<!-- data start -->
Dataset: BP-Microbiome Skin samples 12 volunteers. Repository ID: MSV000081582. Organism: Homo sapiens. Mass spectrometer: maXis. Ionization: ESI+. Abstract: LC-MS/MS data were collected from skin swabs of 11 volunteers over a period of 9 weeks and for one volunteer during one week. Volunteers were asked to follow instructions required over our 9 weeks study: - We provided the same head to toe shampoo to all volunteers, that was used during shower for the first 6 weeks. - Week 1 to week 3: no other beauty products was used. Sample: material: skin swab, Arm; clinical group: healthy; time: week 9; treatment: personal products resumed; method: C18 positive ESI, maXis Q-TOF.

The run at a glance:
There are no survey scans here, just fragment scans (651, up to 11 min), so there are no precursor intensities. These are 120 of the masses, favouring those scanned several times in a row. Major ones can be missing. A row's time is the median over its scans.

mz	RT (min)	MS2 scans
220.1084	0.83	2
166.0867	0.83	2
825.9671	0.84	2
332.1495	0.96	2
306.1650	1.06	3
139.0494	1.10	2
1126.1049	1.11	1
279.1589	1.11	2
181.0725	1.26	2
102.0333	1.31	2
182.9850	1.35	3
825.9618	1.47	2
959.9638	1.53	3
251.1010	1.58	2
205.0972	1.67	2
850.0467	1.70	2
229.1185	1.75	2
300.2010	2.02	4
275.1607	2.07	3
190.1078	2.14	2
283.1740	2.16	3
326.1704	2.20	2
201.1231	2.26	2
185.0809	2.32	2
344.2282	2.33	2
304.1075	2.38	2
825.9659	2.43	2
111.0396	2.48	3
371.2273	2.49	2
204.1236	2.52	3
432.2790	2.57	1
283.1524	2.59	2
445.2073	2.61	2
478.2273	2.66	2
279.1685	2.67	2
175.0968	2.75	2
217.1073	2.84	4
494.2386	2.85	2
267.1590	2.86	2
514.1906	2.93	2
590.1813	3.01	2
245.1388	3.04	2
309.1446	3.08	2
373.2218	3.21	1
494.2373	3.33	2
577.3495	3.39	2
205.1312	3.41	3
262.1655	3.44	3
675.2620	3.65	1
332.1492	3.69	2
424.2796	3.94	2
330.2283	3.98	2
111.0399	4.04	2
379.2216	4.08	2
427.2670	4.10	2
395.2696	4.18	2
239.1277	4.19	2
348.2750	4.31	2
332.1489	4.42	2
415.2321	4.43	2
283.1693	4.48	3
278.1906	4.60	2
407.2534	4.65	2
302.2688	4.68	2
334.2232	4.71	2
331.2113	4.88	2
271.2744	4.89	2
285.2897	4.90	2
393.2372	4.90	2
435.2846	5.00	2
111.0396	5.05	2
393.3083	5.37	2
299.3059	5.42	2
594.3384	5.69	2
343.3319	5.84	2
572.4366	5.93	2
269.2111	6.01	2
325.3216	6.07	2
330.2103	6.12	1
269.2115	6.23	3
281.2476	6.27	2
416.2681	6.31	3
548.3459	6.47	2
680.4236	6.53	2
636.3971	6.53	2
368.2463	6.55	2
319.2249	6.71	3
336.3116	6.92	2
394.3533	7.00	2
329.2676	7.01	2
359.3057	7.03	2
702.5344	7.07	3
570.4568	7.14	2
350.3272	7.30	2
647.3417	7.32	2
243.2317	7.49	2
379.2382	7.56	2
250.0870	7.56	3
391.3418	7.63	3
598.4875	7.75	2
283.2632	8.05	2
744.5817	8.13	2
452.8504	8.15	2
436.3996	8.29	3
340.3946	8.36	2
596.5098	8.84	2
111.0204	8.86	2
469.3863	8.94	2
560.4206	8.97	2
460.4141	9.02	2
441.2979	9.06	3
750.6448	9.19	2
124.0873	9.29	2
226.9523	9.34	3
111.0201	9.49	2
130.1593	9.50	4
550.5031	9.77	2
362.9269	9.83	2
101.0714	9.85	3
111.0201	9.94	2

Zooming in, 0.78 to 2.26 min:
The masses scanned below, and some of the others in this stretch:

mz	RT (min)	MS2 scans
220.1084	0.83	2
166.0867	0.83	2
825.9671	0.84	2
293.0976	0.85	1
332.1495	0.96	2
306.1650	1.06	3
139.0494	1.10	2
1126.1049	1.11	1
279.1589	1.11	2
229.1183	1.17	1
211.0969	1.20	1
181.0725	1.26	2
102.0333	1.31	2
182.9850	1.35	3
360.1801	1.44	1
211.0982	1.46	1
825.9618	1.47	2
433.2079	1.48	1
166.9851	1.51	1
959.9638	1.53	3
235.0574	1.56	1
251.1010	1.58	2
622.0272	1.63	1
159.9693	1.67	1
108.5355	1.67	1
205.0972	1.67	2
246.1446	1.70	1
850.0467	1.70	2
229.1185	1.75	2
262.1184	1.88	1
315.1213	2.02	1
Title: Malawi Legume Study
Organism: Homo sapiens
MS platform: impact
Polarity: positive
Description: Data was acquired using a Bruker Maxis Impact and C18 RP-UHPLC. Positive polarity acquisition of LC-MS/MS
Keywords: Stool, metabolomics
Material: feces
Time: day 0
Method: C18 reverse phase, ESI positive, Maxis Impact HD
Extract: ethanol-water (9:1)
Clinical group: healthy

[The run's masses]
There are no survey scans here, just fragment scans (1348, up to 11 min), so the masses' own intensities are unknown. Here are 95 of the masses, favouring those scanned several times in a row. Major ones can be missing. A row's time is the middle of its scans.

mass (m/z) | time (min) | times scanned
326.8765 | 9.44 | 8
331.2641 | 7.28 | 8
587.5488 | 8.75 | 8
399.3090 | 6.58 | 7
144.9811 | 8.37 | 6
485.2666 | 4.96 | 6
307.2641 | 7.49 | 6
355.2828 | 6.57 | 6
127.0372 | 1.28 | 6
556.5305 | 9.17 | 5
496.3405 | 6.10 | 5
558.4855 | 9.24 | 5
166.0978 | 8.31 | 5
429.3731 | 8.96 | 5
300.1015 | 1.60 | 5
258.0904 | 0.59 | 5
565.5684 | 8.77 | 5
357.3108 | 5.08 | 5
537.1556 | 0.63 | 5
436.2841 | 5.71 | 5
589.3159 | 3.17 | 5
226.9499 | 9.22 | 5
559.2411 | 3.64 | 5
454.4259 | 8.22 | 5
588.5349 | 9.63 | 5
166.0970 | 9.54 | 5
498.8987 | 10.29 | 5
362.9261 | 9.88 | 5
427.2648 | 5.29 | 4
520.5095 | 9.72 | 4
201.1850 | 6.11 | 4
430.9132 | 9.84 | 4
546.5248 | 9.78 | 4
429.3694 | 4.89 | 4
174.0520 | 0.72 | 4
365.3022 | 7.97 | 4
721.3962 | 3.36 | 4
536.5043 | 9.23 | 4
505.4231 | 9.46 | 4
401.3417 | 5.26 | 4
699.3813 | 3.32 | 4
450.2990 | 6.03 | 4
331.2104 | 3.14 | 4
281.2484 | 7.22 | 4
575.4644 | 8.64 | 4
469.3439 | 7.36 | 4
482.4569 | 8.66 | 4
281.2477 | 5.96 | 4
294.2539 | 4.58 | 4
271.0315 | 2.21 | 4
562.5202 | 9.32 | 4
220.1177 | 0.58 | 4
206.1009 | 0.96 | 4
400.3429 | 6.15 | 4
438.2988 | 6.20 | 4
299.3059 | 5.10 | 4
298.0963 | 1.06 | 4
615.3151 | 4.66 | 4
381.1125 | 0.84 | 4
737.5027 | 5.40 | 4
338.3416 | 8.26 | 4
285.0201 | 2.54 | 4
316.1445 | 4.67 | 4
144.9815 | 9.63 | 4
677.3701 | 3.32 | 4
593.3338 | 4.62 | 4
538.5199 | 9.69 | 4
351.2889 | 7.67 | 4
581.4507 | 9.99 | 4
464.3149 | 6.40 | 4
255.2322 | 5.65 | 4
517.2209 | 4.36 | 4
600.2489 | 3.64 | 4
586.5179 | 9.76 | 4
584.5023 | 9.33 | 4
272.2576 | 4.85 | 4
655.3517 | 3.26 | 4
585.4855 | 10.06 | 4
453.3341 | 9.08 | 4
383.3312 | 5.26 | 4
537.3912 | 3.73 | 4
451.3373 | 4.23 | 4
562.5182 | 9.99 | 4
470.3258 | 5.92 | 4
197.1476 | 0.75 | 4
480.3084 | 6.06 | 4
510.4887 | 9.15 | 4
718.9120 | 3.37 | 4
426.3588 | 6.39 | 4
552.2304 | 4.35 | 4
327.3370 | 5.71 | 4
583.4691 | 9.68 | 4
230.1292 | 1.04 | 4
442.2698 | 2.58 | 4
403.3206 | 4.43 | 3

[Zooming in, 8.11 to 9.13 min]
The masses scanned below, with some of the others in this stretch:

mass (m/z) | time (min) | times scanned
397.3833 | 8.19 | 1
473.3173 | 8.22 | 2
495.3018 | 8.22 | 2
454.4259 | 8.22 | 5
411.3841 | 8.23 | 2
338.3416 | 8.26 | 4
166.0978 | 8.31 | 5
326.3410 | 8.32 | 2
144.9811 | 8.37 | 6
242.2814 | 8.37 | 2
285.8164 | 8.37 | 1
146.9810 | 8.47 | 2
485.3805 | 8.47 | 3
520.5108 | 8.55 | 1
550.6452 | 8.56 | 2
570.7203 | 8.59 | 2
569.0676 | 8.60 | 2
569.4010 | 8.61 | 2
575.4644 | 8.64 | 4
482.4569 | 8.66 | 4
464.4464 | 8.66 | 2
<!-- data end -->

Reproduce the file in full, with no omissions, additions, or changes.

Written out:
Dataset: BP-Microbiome Skin samples 12 volunteers. Repository ID: MSV000081582. Organism: Homo sapiens. Mass spectrometer: maXis. Ionization: ESI+. Abstract: LC-MS/MS data were collected from skin swabs of 11 volunteers over a period of 9 weeks and for one volunteer during one week. Volunteers were asked to follow instructions required over our 9 weeks study: - We provided the same head to toe shampoo to all volunteers, that was used during shower for the first 6 weeks. - Week 1 to week 3: no other beauty products was used. Sample: material: skin swab, Arm; clinical group: healthy; time: week 9; treatment: personal products resumed; method: C18 positive ESI, maXis Q-TOF.

The run at a glance:
There are no survey scans here, just fragment scans (651, up to 11 min), so there are no precursor intensities. These are 120 of the masses, favouring those scanned several times in a row. Major ones can be missing. A row's time is the median over its scans.

mz	RT (min)	MS2 scans
220.1084	0.83	2
166.0867	0.83	2
825.9671	0.84	2
332.1495	0.96	2
306.1650	1.06	3
139.0494	1.10	2
1126.1049	1.11	1
279.1589	1.11	2
181.0725	1.26	2
102.0333	1.31	2
182.9850	1.35	3
825.9618	1.47	2
959.9638	1.53	3
251.1010	1.58	2
205.0972	1.67	2
850.0467	1.70	2
229.1185	1.75	2
300.2010	2.02	4
275.1607	2.07	3
190.1078	2.14	2
283.1740	2.16	3
326.1704	2.20	2
201.1231	2.26	2
185.0809	2.32	2
344.2282	2.33	2
304.1075	2.38	2
825.9659	2.43	2
111.0396	2.48	3
371.2273	2.49	2
204.1236	2.52	3
432.2790	2.57	1
283.1524	2.59	2
445.2073	2.61	2
478.2273	2.66	2
279.1685	2.67	2
175.0968	2.75	2
217.1073	2.84	4
494.2386	2.85	2
267.1590	2.86	2
514.1906	2.93	2
590.1813	3.01	2
245.1388	3.04	2
309.1446	3.08	2
373.2218	3.21	1
494.2373	3.33	2
577.3495	3.39	2
205.1312	3.41	3
262.1655	3.44	3
675.2620	3.65	1
332.1492	3.69	2
424.2796	3.94	2
330.2283	3.98	2
111.0399	4.04	2
379.2216	4.08	2
427.2670	4.10	2
395.2696	4.18	2
239.1277	4.19	2
348.2750	4.31	2
332.1489	4.42	2
415.2321	4.43	2
283.1693	4.48	3
278.1906	4.60	2
407.2534	4.65	2
302.2688	4.68	2
334.2232	4.71	2
331.2113	4.88	2
271.2744	4.89	2
285.2897	4.90	2
393.2372	4.90	2
435.2846	5.00	2
111.0396	5.05	2
393.3083	5.37	2
299.3059	5.42	2
594.3384	5.69	2
343.3319	5.84	2
572.4366	5.93	2
269.2111	6.01	2
325.3216	6.07	2
330.2103	6.12	1
269.2115	6.23	3
281.2476	6.27	2
416.2681	6.31	3
548.3459	6.47	2
680.4236	6.53	2
636.3971	6.53	2
368.2463	6.55	2
319.2249	6.71	3
336.3116	6.92	2
394.3533	7.00	2
329.2676	7.01	2
359.3057	7.03	2
702.5344	7.07	3
570.4568	7.14	2
350.3272	7.30	2
647.3417	7.32	2
243.2317	7.49	2
379.2382	7.56	2
250.0870	7.56	3
391.3418	7.63	3
598.4875	7.75	2
283.2632	8.05	2
744.5817	8.13	2
452.8504	8.15	2
436.3996	8.29	3
340.3946	8.36	2
596.5098	8.84	2
111.0204	8.86	2
469.3863	8.94	2
560.4206	8.97	2
460.4141	9.02	2
441.2979	9.06	3
750.6448	9.19	2
124.0873	9.29	2
226.9523	9.34	3
111.0201	9.49	2
130.1593	9.50	4
550.5031	9.77	2
362.9269	9.83	2
101.0714	9.85	3
111.0201	9.94	2

Zooming in, 0.78 to 2.26 min:
The masses scanned below, and some of the others in this stretch:

mz	RT (min)	MS2 scans
220.1084	0.83	2
166.0867	0.83	2
825.9671	0.84	2
293.0976	0.85	1
332.1495	0.96	2
306.1650	1.06	3
139.0494	1.10	2
1126.1049	1.11	1
279.1589	1.11	2
229.1183	1.17	1
211.0969	1.20	1
181.0725	1.26	2
102.0333	1.31	2
182.9850	1.35	3
360.1801	1.44	1
211.0982	1.46	1
825.9618	1.47	2
433.2079	1.48	1
166.9851	1.51	1
959.9638	1.53	3
235.0574	1.56	1
251.1010	1.58	2
622.0272	1.63	1
159.9693	1.67	1
108.5355	1.67	1
205.0972	1.67	2
246.1446	1.70	1
850.0467	1.70	2
229.1185	1.75	2
262.1184	1.88	1
315.1213	2.02	1
Title: Malawi Legume Study
Organism: Homo sapiens
MS platform: impact
Polarity: positive
Description: Data was acquired using a Bruker Maxis Impact and C18 RP-UHPLC. Positive polarity acquisition of LC-MS/MS
Keywords: Stool, metabolomics
Material: feces
Time: day 0
Method: C18 reverse phase, ESI positive, Maxis Impact HD
Extract: ethanol-water (9:1)
Clinical group: healthy

[The run's masses]
There are no survey scans here, just fragment scans (1348, up to 11 min), so the masses' own intensities are unknown. Here are 95 of the masses, favouring those scanned several times in a row. Major ones can be missing. A row's time is the middle of its scans.

mass (m/z) | time (min) | times scanned
326.8765 | 9.44 | 8
331.2641 | 7.28 | 8
587.5488 | 8.75 | 8
399.3090 | 6.58 | 7
144.9811 | 8.37 | 6
485.2666 | 4.96 | 6
307.2641 | 7.49 | 6
355.2828 | 6.57 | 6
127.0372 | 1.28 | 6
556.5305 | 9.17 | 5
496.3405 | 6.10 | 5
558.4855 | 9.24 | 5
166.0978 | 8.31 | 5
429.3731 | 8.96 | 5
300.1015 | 1.60 | 5
258.0904 | 0.59 | 5
565.5684 | 8.77 | 5
357.3108 | 5.08 | 5
537.1556 | 0.63 | 5
436.2841 | 5.71 | 5
589.3159 | 3.17 | 5
226.9499 | 9.22 | 5
559.2411 | 3.64 | 5
454.4259 | 8.22 | 5
588.5349 | 9.63 | 5
166.0970 | 9.54 | 5
498.8987 | 10.29 | 5
362.9261 | 9.88 | 5
427.2648 | 5.29 | 4
520.5095 | 9.72 | 4
201.1850 | 6.11 | 4
430.9132 | 9.84 | 4
546.5248 | 9.78 | 4
429.3694 | 4.89 | 4
174.0520 | 0.72 | 4
365.3022 | 7.97 | 4
721.3962 | 3.36 | 4
536.5043 | 9.23 | 4
505.4231 | 9.46 | 4
401.3417 | 5.26 | 4
699.3813 | 3.32 | 4
450.2990 | 6.03 | 4
331.2104 | 3.14 | 4
281.2484 | 7.22 | 4
575.4644 | 8.64 | 4
469.3439 | 7.36 | 4
482.4569 | 8.66 | 4
281.2477 | 5.96 | 4
294.2539 | 4.58 | 4
271.0315 | 2.21 | 4
562.5202 | 9.32 | 4
220.1177 | 0.58 | 4
206.1009 | 0.96 | 4
400.3429 | 6.15 | 4
438.2988 | 6.20 | 4
299.3059 | 5.10 | 4
298.0963 | 1.06 | 4
615.3151 | 4.66 | 4
381.1125 | 0.84 | 4
737.5027 | 5.40 | 4
338.3416 | 8.26 | 4
285.0201 | 2.54 | 4
316.1445 | 4.67 | 4
144.9815 | 9.63 | 4
677.3701 | 3.32 | 4
593.3338 | 4.62 | 4
538.5199 | 9.69 | 4
351.2889 | 7.67 | 4
581.4507 | 9.99 | 4
464.3149 | 6.40 | 4
255.2322 | 5.65 | 4
517.2209 | 4.36 | 4
600.2489 | 3.64 | 4
586.5179 | 9.76 | 4
584.5023 | 9.33 | 4
272.2576 | 4.85 | 4
655.3517 | 3.26 | 4
585.4855 | 10.06 | 4
453.3341 | 9.08 | 4
383.3312 | 5.26 | 4
537.3912 | 3.73 | 4
451.3373 | 4.23 | 4
562.5182 | 9.99 | 4
470.3258 | 5.92 | 4
197.1476 | 0.75 | 4
480.3084 | 6.06 | 4
510.4887 | 9.15 | 4
718.9120 | 3.37 | 4
426.3588 | 6.39 | 4
552.2304 | 4.35 | 4
327.3370 | 5.71 | 4
583.4691 | 9.68 | 4
230.1292 | 1.04 | 4
442.2698 | 2.58 | 4
403.3206 | 4.43 | 3

[Zooming in, 8.11 to 9.13 min]
The masses scanned below, with some of the others in this stretch:

mass (m/z) | time (min) | times scanned
397.3833 | 8.19 | 1
473.3173 | 8.22 | 2
495.3018 | 8.22 | 2
454.4259 | 8.22 | 5
411.3841 | 8.23 | 2
338.3416 | 8.26 | 4
166.0978 | 8.31 | 5
326.3410 | 8.32 | 2
144.9811 | 8.37 | 6
242.2814 | 8.37 | 2
285.8164 | 8.37 | 1
146.9810 | 8.47 | 2
485.3805 | 8.47 | 3
520.5108 | 8.55 | 1
550.6452 | 8.56 | 2
570.7203 | 8.59 | 2
569.0676 | 8.60 | 2
569.4010 | 8.61 | 2
575.4644 | 8.64 | 4
482.4569 | 8.66 | 4
464.4464 | 8.66 | 2